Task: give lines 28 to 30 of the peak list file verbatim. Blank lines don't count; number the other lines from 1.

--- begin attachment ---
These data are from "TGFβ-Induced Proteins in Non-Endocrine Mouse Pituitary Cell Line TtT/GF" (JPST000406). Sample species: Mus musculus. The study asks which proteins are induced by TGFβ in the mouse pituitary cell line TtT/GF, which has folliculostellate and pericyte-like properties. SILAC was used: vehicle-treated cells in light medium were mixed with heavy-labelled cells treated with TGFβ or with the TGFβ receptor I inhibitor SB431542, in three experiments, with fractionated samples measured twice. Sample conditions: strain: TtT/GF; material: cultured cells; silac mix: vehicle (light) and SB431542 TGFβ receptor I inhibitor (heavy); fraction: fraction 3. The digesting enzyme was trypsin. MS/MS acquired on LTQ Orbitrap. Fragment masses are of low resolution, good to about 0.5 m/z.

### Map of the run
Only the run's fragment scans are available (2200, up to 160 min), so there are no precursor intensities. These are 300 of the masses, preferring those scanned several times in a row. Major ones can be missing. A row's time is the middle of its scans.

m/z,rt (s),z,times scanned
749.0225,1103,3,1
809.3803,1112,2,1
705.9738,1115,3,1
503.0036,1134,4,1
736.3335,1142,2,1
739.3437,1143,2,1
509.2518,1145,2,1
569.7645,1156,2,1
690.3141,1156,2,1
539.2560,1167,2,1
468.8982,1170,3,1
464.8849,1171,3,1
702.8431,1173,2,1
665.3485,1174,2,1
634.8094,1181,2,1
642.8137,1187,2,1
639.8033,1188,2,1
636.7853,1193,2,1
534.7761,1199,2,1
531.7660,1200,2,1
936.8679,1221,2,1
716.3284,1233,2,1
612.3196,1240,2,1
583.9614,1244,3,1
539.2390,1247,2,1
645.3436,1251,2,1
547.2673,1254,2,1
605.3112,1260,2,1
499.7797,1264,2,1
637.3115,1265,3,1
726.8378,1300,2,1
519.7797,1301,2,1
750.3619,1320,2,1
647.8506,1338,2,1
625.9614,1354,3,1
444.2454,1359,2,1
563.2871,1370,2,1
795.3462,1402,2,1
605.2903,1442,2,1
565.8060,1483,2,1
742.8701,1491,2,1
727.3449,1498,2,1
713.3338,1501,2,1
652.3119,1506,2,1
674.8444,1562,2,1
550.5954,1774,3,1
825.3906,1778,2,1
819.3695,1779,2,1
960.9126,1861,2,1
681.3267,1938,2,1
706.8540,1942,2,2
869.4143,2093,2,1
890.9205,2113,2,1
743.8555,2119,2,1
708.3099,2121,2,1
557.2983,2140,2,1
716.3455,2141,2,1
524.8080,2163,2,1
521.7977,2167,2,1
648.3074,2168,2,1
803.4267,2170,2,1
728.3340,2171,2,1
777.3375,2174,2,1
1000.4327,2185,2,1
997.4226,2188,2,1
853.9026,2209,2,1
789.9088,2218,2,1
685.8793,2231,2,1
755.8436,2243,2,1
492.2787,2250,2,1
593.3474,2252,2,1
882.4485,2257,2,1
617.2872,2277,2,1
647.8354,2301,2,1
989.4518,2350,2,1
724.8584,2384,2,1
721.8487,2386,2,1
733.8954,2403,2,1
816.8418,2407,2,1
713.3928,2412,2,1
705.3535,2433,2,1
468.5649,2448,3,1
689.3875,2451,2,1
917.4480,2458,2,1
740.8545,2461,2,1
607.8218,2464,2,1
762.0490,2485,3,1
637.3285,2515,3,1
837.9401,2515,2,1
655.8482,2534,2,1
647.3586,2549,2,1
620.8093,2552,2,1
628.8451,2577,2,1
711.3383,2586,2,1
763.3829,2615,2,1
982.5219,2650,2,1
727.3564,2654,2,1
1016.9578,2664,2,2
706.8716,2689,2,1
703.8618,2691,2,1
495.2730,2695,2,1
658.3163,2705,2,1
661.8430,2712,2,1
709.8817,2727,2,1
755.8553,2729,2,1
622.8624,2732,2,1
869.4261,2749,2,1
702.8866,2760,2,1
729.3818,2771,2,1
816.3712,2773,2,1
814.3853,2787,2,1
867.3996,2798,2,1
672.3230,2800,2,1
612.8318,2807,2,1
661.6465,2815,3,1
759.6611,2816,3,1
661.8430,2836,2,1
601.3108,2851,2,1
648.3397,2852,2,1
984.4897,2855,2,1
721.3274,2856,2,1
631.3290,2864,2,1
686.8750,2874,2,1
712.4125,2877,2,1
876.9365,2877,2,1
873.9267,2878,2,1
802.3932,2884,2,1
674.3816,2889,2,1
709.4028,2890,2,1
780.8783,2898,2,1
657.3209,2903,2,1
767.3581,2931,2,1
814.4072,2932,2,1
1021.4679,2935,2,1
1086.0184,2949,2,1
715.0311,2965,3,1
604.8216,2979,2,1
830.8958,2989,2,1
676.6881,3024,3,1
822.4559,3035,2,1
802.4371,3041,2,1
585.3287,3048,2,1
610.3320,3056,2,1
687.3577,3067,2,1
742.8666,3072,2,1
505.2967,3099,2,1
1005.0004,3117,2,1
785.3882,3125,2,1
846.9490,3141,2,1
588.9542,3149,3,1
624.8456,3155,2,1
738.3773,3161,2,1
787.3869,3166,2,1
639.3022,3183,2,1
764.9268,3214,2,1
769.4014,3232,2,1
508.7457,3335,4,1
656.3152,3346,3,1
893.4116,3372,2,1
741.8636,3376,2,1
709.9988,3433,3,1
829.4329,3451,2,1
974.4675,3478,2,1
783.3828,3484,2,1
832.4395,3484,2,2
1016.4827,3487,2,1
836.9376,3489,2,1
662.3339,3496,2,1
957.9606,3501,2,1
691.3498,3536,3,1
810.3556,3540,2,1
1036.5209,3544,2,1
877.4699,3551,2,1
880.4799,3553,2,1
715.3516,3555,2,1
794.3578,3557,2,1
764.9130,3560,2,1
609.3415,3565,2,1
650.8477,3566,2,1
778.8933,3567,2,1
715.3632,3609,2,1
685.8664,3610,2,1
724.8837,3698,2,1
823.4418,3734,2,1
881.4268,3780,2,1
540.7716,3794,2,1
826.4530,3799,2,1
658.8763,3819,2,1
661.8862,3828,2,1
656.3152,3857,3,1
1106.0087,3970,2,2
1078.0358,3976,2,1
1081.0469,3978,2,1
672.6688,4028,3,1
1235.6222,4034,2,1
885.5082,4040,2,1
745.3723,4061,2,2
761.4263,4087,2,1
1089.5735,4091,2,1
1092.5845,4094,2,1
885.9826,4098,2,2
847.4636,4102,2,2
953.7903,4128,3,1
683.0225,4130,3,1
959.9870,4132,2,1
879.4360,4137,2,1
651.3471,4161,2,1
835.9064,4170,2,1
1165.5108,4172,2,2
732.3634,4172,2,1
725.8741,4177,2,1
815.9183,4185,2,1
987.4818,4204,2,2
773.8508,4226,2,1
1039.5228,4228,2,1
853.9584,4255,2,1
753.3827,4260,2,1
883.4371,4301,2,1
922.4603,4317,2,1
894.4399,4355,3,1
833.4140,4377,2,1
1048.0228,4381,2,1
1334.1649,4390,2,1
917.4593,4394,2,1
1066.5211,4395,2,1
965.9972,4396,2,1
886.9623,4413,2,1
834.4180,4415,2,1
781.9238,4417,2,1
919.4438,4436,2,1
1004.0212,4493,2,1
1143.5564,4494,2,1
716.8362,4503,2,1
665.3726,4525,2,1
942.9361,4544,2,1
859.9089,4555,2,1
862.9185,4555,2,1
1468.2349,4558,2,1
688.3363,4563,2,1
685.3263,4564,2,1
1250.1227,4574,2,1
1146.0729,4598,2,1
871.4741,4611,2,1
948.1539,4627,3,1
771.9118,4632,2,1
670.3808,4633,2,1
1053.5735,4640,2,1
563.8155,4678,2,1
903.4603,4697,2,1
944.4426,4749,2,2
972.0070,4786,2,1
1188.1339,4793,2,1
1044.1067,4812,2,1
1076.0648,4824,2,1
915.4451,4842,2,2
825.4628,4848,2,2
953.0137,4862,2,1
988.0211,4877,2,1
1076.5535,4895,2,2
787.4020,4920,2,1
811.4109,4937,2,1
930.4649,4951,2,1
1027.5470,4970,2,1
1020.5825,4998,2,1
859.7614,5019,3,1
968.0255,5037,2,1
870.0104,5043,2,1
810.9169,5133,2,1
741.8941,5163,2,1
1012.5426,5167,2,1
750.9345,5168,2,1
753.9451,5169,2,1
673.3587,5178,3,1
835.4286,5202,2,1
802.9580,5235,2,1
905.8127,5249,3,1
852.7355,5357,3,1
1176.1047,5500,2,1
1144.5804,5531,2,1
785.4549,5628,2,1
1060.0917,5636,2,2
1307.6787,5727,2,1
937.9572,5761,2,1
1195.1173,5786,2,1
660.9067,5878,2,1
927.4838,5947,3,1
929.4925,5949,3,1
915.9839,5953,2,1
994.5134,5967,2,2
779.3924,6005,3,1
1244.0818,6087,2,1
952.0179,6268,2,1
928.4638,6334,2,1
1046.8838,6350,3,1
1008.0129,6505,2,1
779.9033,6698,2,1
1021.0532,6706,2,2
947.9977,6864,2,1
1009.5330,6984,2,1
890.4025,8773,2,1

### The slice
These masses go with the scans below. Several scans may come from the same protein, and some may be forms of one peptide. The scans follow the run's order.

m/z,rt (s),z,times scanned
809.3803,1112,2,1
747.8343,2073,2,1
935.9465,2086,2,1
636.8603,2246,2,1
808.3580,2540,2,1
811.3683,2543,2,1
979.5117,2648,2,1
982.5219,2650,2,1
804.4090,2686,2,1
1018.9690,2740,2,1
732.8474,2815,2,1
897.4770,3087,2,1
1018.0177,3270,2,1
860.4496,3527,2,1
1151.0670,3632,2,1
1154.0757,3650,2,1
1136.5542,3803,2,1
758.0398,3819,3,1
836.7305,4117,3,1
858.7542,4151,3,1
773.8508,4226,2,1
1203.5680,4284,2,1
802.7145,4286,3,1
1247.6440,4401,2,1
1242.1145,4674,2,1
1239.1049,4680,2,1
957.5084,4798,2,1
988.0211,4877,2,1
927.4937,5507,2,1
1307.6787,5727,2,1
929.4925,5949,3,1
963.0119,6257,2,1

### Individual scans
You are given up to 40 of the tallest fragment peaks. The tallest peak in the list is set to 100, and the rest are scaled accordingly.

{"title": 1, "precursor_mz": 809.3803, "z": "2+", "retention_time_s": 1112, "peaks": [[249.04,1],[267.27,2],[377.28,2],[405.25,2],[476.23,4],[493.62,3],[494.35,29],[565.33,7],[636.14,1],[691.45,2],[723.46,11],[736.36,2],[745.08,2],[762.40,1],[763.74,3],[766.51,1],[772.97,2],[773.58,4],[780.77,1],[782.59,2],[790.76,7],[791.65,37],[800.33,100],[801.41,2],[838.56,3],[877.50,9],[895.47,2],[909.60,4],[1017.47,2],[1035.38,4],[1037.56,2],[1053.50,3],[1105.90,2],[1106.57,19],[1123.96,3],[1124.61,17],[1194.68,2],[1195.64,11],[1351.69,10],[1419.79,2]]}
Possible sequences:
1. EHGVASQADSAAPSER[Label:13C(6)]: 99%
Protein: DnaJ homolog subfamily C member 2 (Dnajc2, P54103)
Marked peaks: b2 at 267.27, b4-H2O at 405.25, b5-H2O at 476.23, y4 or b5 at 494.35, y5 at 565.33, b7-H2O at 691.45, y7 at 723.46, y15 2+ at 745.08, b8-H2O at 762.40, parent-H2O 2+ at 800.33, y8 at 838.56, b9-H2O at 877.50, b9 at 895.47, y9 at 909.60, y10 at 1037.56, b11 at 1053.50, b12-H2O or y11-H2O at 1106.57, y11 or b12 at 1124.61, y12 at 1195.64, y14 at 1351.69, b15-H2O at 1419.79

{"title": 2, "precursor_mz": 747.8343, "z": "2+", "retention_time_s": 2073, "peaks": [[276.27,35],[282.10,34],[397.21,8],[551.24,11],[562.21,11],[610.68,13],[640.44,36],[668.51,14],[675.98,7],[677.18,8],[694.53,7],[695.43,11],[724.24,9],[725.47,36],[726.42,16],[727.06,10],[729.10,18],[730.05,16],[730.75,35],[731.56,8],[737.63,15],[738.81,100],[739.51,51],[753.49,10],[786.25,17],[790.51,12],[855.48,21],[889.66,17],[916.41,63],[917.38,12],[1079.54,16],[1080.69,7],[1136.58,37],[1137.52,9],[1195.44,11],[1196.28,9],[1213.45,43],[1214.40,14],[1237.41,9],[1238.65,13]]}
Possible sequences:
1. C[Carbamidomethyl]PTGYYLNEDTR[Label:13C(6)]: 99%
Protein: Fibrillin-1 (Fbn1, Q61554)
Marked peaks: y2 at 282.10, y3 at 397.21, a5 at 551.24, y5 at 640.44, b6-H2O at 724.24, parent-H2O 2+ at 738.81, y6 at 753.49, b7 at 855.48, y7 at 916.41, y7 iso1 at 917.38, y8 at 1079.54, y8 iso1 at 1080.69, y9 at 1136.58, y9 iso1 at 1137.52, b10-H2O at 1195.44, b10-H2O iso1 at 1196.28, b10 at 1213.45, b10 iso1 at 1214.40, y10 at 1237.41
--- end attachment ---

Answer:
583.9614,1244,3,1
539.2390,1247,2,1
645.3436,1251,2,1